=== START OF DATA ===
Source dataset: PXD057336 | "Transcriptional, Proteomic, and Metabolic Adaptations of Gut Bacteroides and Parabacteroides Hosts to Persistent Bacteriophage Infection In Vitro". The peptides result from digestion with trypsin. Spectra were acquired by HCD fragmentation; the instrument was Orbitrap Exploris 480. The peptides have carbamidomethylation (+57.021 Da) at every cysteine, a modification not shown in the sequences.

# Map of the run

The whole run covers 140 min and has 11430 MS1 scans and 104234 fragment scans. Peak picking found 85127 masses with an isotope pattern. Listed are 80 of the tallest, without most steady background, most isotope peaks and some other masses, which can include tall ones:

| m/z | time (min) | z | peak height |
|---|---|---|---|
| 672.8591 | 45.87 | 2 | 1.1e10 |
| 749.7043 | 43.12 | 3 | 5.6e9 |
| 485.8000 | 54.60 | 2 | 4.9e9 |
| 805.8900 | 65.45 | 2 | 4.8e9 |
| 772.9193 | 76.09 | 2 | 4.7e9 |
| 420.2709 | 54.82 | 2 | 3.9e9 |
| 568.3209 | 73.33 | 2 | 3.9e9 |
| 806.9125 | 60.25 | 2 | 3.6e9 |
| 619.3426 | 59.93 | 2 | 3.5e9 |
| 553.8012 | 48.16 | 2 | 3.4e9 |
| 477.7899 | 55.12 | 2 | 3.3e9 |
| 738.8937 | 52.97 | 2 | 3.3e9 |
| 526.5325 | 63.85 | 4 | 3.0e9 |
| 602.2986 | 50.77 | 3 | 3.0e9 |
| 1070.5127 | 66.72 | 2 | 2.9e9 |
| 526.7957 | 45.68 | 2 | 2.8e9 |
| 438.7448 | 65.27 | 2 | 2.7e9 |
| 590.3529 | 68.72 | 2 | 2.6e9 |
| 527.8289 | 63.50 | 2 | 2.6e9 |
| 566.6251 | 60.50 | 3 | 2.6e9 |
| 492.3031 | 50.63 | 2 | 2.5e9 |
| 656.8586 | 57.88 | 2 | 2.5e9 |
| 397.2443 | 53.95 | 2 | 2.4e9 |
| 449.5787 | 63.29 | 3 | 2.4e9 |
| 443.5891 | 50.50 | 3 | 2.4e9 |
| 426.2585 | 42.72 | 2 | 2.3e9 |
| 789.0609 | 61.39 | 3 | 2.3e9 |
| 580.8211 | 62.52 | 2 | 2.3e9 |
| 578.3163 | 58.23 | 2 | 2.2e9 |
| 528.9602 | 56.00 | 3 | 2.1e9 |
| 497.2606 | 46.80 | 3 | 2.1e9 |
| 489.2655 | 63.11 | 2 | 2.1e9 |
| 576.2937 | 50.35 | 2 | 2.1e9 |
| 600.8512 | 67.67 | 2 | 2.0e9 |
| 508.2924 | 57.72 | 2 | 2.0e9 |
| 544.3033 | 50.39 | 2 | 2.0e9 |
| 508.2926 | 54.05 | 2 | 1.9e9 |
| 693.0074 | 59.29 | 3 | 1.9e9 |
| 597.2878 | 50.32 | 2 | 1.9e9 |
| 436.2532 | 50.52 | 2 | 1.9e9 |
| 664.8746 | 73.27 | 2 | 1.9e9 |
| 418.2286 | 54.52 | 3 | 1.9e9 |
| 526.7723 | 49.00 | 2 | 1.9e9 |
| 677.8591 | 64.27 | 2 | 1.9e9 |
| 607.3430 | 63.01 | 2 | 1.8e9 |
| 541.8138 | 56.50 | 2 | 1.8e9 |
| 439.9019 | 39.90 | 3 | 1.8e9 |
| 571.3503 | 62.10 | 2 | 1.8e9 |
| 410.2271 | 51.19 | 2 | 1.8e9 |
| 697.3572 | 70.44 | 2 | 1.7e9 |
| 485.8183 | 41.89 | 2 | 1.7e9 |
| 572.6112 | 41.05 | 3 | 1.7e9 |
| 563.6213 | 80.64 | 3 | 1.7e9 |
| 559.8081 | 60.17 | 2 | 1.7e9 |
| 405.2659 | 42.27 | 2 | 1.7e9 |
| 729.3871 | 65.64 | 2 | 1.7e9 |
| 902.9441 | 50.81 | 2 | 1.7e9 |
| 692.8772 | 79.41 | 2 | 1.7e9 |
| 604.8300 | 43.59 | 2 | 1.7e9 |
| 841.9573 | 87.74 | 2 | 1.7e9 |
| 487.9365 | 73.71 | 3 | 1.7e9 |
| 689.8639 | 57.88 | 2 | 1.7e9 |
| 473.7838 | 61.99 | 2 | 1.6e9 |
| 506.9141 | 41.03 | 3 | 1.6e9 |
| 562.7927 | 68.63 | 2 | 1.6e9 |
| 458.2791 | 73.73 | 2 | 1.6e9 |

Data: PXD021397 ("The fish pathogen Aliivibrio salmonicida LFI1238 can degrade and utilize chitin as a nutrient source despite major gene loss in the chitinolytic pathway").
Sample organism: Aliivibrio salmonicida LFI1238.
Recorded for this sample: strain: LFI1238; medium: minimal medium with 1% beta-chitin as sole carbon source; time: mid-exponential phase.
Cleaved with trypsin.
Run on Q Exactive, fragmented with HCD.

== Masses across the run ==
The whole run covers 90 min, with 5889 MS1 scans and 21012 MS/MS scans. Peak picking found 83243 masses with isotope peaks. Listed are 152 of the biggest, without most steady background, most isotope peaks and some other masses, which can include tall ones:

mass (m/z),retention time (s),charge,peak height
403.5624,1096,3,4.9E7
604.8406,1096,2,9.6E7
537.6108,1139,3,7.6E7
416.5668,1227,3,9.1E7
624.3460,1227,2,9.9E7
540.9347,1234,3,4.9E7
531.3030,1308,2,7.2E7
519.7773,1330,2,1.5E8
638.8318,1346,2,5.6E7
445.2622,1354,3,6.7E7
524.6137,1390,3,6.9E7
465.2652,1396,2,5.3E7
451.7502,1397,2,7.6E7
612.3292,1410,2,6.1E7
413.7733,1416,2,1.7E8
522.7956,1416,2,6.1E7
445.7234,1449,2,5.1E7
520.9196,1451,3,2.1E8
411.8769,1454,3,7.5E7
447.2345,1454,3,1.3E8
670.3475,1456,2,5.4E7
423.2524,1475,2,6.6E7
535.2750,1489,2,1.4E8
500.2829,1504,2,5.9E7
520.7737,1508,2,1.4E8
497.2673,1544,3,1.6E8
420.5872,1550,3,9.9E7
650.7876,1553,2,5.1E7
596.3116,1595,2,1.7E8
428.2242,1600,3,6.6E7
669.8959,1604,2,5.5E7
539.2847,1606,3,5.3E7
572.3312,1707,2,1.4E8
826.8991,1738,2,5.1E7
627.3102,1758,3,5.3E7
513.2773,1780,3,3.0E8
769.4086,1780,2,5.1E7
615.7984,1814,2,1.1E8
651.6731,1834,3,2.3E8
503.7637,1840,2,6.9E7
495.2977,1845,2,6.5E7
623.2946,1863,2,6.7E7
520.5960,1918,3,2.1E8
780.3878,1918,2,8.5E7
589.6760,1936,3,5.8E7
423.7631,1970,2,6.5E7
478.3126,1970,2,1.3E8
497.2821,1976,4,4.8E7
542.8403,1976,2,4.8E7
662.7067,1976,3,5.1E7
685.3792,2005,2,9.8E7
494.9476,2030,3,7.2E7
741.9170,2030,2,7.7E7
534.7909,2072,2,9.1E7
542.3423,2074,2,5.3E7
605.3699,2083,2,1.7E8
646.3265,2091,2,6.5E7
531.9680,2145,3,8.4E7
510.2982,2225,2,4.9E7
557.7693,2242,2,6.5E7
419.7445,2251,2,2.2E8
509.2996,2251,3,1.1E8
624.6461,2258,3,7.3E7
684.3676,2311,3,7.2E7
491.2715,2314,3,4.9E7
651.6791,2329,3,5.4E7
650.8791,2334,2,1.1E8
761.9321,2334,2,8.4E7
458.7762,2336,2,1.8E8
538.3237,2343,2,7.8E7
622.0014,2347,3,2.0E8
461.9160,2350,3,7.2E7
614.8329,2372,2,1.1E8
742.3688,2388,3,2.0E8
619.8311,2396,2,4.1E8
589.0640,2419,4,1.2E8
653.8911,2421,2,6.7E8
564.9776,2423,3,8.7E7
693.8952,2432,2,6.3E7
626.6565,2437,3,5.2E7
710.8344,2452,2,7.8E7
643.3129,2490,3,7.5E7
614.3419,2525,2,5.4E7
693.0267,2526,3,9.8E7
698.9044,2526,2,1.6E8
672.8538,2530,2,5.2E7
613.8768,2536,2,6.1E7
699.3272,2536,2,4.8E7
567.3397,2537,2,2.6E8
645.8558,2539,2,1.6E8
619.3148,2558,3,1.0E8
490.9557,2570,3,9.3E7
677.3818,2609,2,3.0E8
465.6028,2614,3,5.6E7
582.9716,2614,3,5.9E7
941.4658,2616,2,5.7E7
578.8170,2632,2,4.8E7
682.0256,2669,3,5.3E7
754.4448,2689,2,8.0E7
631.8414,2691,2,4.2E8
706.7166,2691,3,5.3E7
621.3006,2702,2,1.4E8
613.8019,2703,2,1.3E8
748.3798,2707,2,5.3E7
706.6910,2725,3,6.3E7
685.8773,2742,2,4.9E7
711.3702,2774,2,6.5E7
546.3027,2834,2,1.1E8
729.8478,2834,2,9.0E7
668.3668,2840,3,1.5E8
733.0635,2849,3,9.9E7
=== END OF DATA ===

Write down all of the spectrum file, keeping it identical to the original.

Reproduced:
Source dataset: PXD057336 | "Transcriptional, Proteomic, and Metabolic Adaptations of Gut Bacteroides and Parabacteroides Hosts to Persistent Bacteriophage Infection In Vitro". The peptides result from digestion with trypsin. Spectra were acquired by HCD fragmentation; the instrument was Orbitrap Exploris 480. The peptides have carbamidomethylation (+57.021 Da) at every cysteine, a modification not shown in the sequences.

# Map of the run

The whole run covers 140 min and has 11430 MS1 scans and 104234 fragment scans. Peak picking found 85127 masses with an isotope pattern. Listed are 80 of the tallest, without most steady background, most isotope peaks and some other masses, which can include tall ones:

| m/z | time (min) | z | peak height |
|---|---|---|---|
| 672.8591 | 45.87 | 2 | 1.1e10 |
| 749.7043 | 43.12 | 3 | 5.6e9 |
| 485.8000 | 54.60 | 2 | 4.9e9 |
| 805.8900 | 65.45 | 2 | 4.8e9 |
| 772.9193 | 76.09 | 2 | 4.7e9 |
| 420.2709 | 54.82 | 2 | 3.9e9 |
| 568.3209 | 73.33 | 2 | 3.9e9 |
| 806.9125 | 60.25 | 2 | 3.6e9 |
| 619.3426 | 59.93 | 2 | 3.5e9 |
| 553.8012 | 48.16 | 2 | 3.4e9 |
| 477.7899 | 55.12 | 2 | 3.3e9 |
| 738.8937 | 52.97 | 2 | 3.3e9 |
| 526.5325 | 63.85 | 4 | 3.0e9 |
| 602.2986 | 50.77 | 3 | 3.0e9 |
| 1070.5127 | 66.72 | 2 | 2.9e9 |
| 526.7957 | 45.68 | 2 | 2.8e9 |
| 438.7448 | 65.27 | 2 | 2.7e9 |
| 590.3529 | 68.72 | 2 | 2.6e9 |
| 527.8289 | 63.50 | 2 | 2.6e9 |
| 566.6251 | 60.50 | 3 | 2.6e9 |
| 492.3031 | 50.63 | 2 | 2.5e9 |
| 656.8586 | 57.88 | 2 | 2.5e9 |
| 397.2443 | 53.95 | 2 | 2.4e9 |
| 449.5787 | 63.29 | 3 | 2.4e9 |
| 443.5891 | 50.50 | 3 | 2.4e9 |
| 426.2585 | 42.72 | 2 | 2.3e9 |
| 789.0609 | 61.39 | 3 | 2.3e9 |
| 580.8211 | 62.52 | 2 | 2.3e9 |
| 578.3163 | 58.23 | 2 | 2.2e9 |
| 528.9602 | 56.00 | 3 | 2.1e9 |
| 497.2606 | 46.80 | 3 | 2.1e9 |
| 489.2655 | 63.11 | 2 | 2.1e9 |
| 576.2937 | 50.35 | 2 | 2.1e9 |
| 600.8512 | 67.67 | 2 | 2.0e9 |
| 508.2924 | 57.72 | 2 | 2.0e9 |
| 544.3033 | 50.39 | 2 | 2.0e9 |
| 508.2926 | 54.05 | 2 | 1.9e9 |
| 693.0074 | 59.29 | 3 | 1.9e9 |
| 597.2878 | 50.32 | 2 | 1.9e9 |
| 436.2532 | 50.52 | 2 | 1.9e9 |
| 664.8746 | 73.27 | 2 | 1.9e9 |
| 418.2286 | 54.52 | 3 | 1.9e9 |
| 526.7723 | 49.00 | 2 | 1.9e9 |
| 677.8591 | 64.27 | 2 | 1.9e9 |
| 607.3430 | 63.01 | 2 | 1.8e9 |
| 541.8138 | 56.50 | 2 | 1.8e9 |
| 439.9019 | 39.90 | 3 | 1.8e9 |
| 571.3503 | 62.10 | 2 | 1.8e9 |
| 410.2271 | 51.19 | 2 | 1.8e9 |
| 697.3572 | 70.44 | 2 | 1.7e9 |
| 485.8183 | 41.89 | 2 | 1.7e9 |
| 572.6112 | 41.05 | 3 | 1.7e9 |
| 563.6213 | 80.64 | 3 | 1.7e9 |
| 559.8081 | 60.17 | 2 | 1.7e9 |
| 405.2659 | 42.27 | 2 | 1.7e9 |
| 729.3871 | 65.64 | 2 | 1.7e9 |
| 902.9441 | 50.81 | 2 | 1.7e9 |
| 692.8772 | 79.41 | 2 | 1.7e9 |
| 604.8300 | 43.59 | 2 | 1.7e9 |
| 841.9573 | 87.74 | 2 | 1.7e9 |
| 487.9365 | 73.71 | 3 | 1.7e9 |
| 689.8639 | 57.88 | 2 | 1.7e9 |
| 473.7838 | 61.99 | 2 | 1.6e9 |
| 506.9141 | 41.03 | 3 | 1.6e9 |
| 562.7927 | 68.63 | 2 | 1.6e9 |
| 458.2791 | 73.73 | 2 | 1.6e9 |

Data: PXD021397 ("The fish pathogen Aliivibrio salmonicida LFI1238 can degrade and utilize chitin as a nutrient source despite major gene loss in the chitinolytic pathway").
Sample organism: Aliivibrio salmonicida LFI1238.
Recorded for this sample: strain: LFI1238; medium: minimal medium with 1% beta-chitin as sole carbon source; time: mid-exponential phase.
Cleaved with trypsin.
Run on Q Exactive, fragmented with HCD.

== Masses across the run ==
The whole run covers 90 min, with 5889 MS1 scans and 21012 MS/MS scans. Peak picking found 83243 masses with isotope peaks. Listed are 152 of the biggest, without most steady background, most isotope peaks and some other masses, which can include tall ones:

mass (m/z),retention time (s),charge,peak height
403.5624,1096,3,4.9E7
604.8406,1096,2,9.6E7
537.6108,1139,3,7.6E7
416.5668,1227,3,9.1E7
624.3460,1227,2,9.9E7
540.9347,1234,3,4.9E7
531.3030,1308,2,7.2E7
519.7773,1330,2,1.5E8
638.8318,1346,2,5.6E7
445.2622,1354,3,6.7E7
524.6137,1390,3,6.9E7
465.2652,1396,2,5.3E7
451.7502,1397,2,7.6E7
612.3292,1410,2,6.1E7
413.7733,1416,2,1.7E8
522.7956,1416,2,6.1E7
445.7234,1449,2,5.1E7
520.9196,1451,3,2.1E8
411.8769,1454,3,7.5E7
447.2345,1454,3,1.3E8
670.3475,1456,2,5.4E7
423.2524,1475,2,6.6E7
535.2750,1489,2,1.4E8
500.2829,1504,2,5.9E7
520.7737,1508,2,1.4E8
497.2673,1544,3,1.6E8
420.5872,1550,3,9.9E7
650.7876,1553,2,5.1E7
596.3116,1595,2,1.7E8
428.2242,1600,3,6.6E7
669.8959,1604,2,5.5E7
539.2847,1606,3,5.3E7
572.3312,1707,2,1.4E8
826.8991,1738,2,5.1E7
627.3102,1758,3,5.3E7
513.2773,1780,3,3.0E8
769.4086,1780,2,5.1E7
615.7984,1814,2,1.1E8
651.6731,1834,3,2.3E8
503.7637,1840,2,6.9E7
495.2977,1845,2,6.5E7
623.2946,1863,2,6.7E7
520.5960,1918,3,2.1E8
780.3878,1918,2,8.5E7
589.6760,1936,3,5.8E7
423.7631,1970,2,6.5E7
478.3126,1970,2,1.3E8
497.2821,1976,4,4.8E7
542.8403,1976,2,4.8E7
662.7067,1976,3,5.1E7
685.3792,2005,2,9.8E7
494.9476,2030,3,7.2E7
741.9170,2030,2,7.7E7
534.7909,2072,2,9.1E7
542.3423,2074,2,5.3E7
605.3699,2083,2,1.7E8
646.3265,2091,2,6.5E7
531.9680,2145,3,8.4E7
510.2982,2225,2,4.9E7
557.7693,2242,2,6.5E7
419.7445,2251,2,2.2E8
509.2996,2251,3,1.1E8
624.6461,2258,3,7.3E7
684.3676,2311,3,7.2E7
491.2715,2314,3,4.9E7
651.6791,2329,3,5.4E7
650.8791,2334,2,1.1E8
761.9321,2334,2,8.4E7
458.7762,2336,2,1.8E8
538.3237,2343,2,7.8E7
622.0014,2347,3,2.0E8
461.9160,2350,3,7.2E7
614.8329,2372,2,1.1E8
742.3688,2388,3,2.0E8
619.8311,2396,2,4.1E8
589.0640,2419,4,1.2E8
653.8911,2421,2,6.7E8
564.9776,2423,3,8.7E7
693.8952,2432,2,6.3E7
626.6565,2437,3,5.2E7
710.8344,2452,2,7.8E7
643.3129,2490,3,7.5E7
614.3419,2525,2,5.4E7
693.0267,2526,3,9.8E7
698.9044,2526,2,1.6E8
672.8538,2530,2,5.2E7
613.8768,2536,2,6.1E7
699.3272,2536,2,4.8E7
567.3397,2537,2,2.6E8
645.8558,2539,2,1.6E8
619.3148,2558,3,1.0E8
490.9557,2570,3,9.3E7
677.3818,2609,2,3.0E8
465.6028,2614,3,5.6E7
582.9716,2614,3,5.9E7
941.4658,2616,2,5.7E7
578.8170,2632,2,4.8E7
682.0256,2669,3,5.3E7
754.4448,2689,2,8.0E7
631.8414,2691,2,4.2E8
706.7166,2691,3,5.3E7
621.3006,2702,2,1.4E8
613.8019,2703,2,1.3E8
748.3798,2707,2,5.3E7
706.6910,2725,3,6.3E7
685.8773,2742,2,4.9E7
711.3702,2774,2,6.5E7
546.3027,2834,2,1.1E8
729.8478,2834,2,9.0E7
668.3668,2840,3,1.5E8
733.0635,2849,3,9.9E7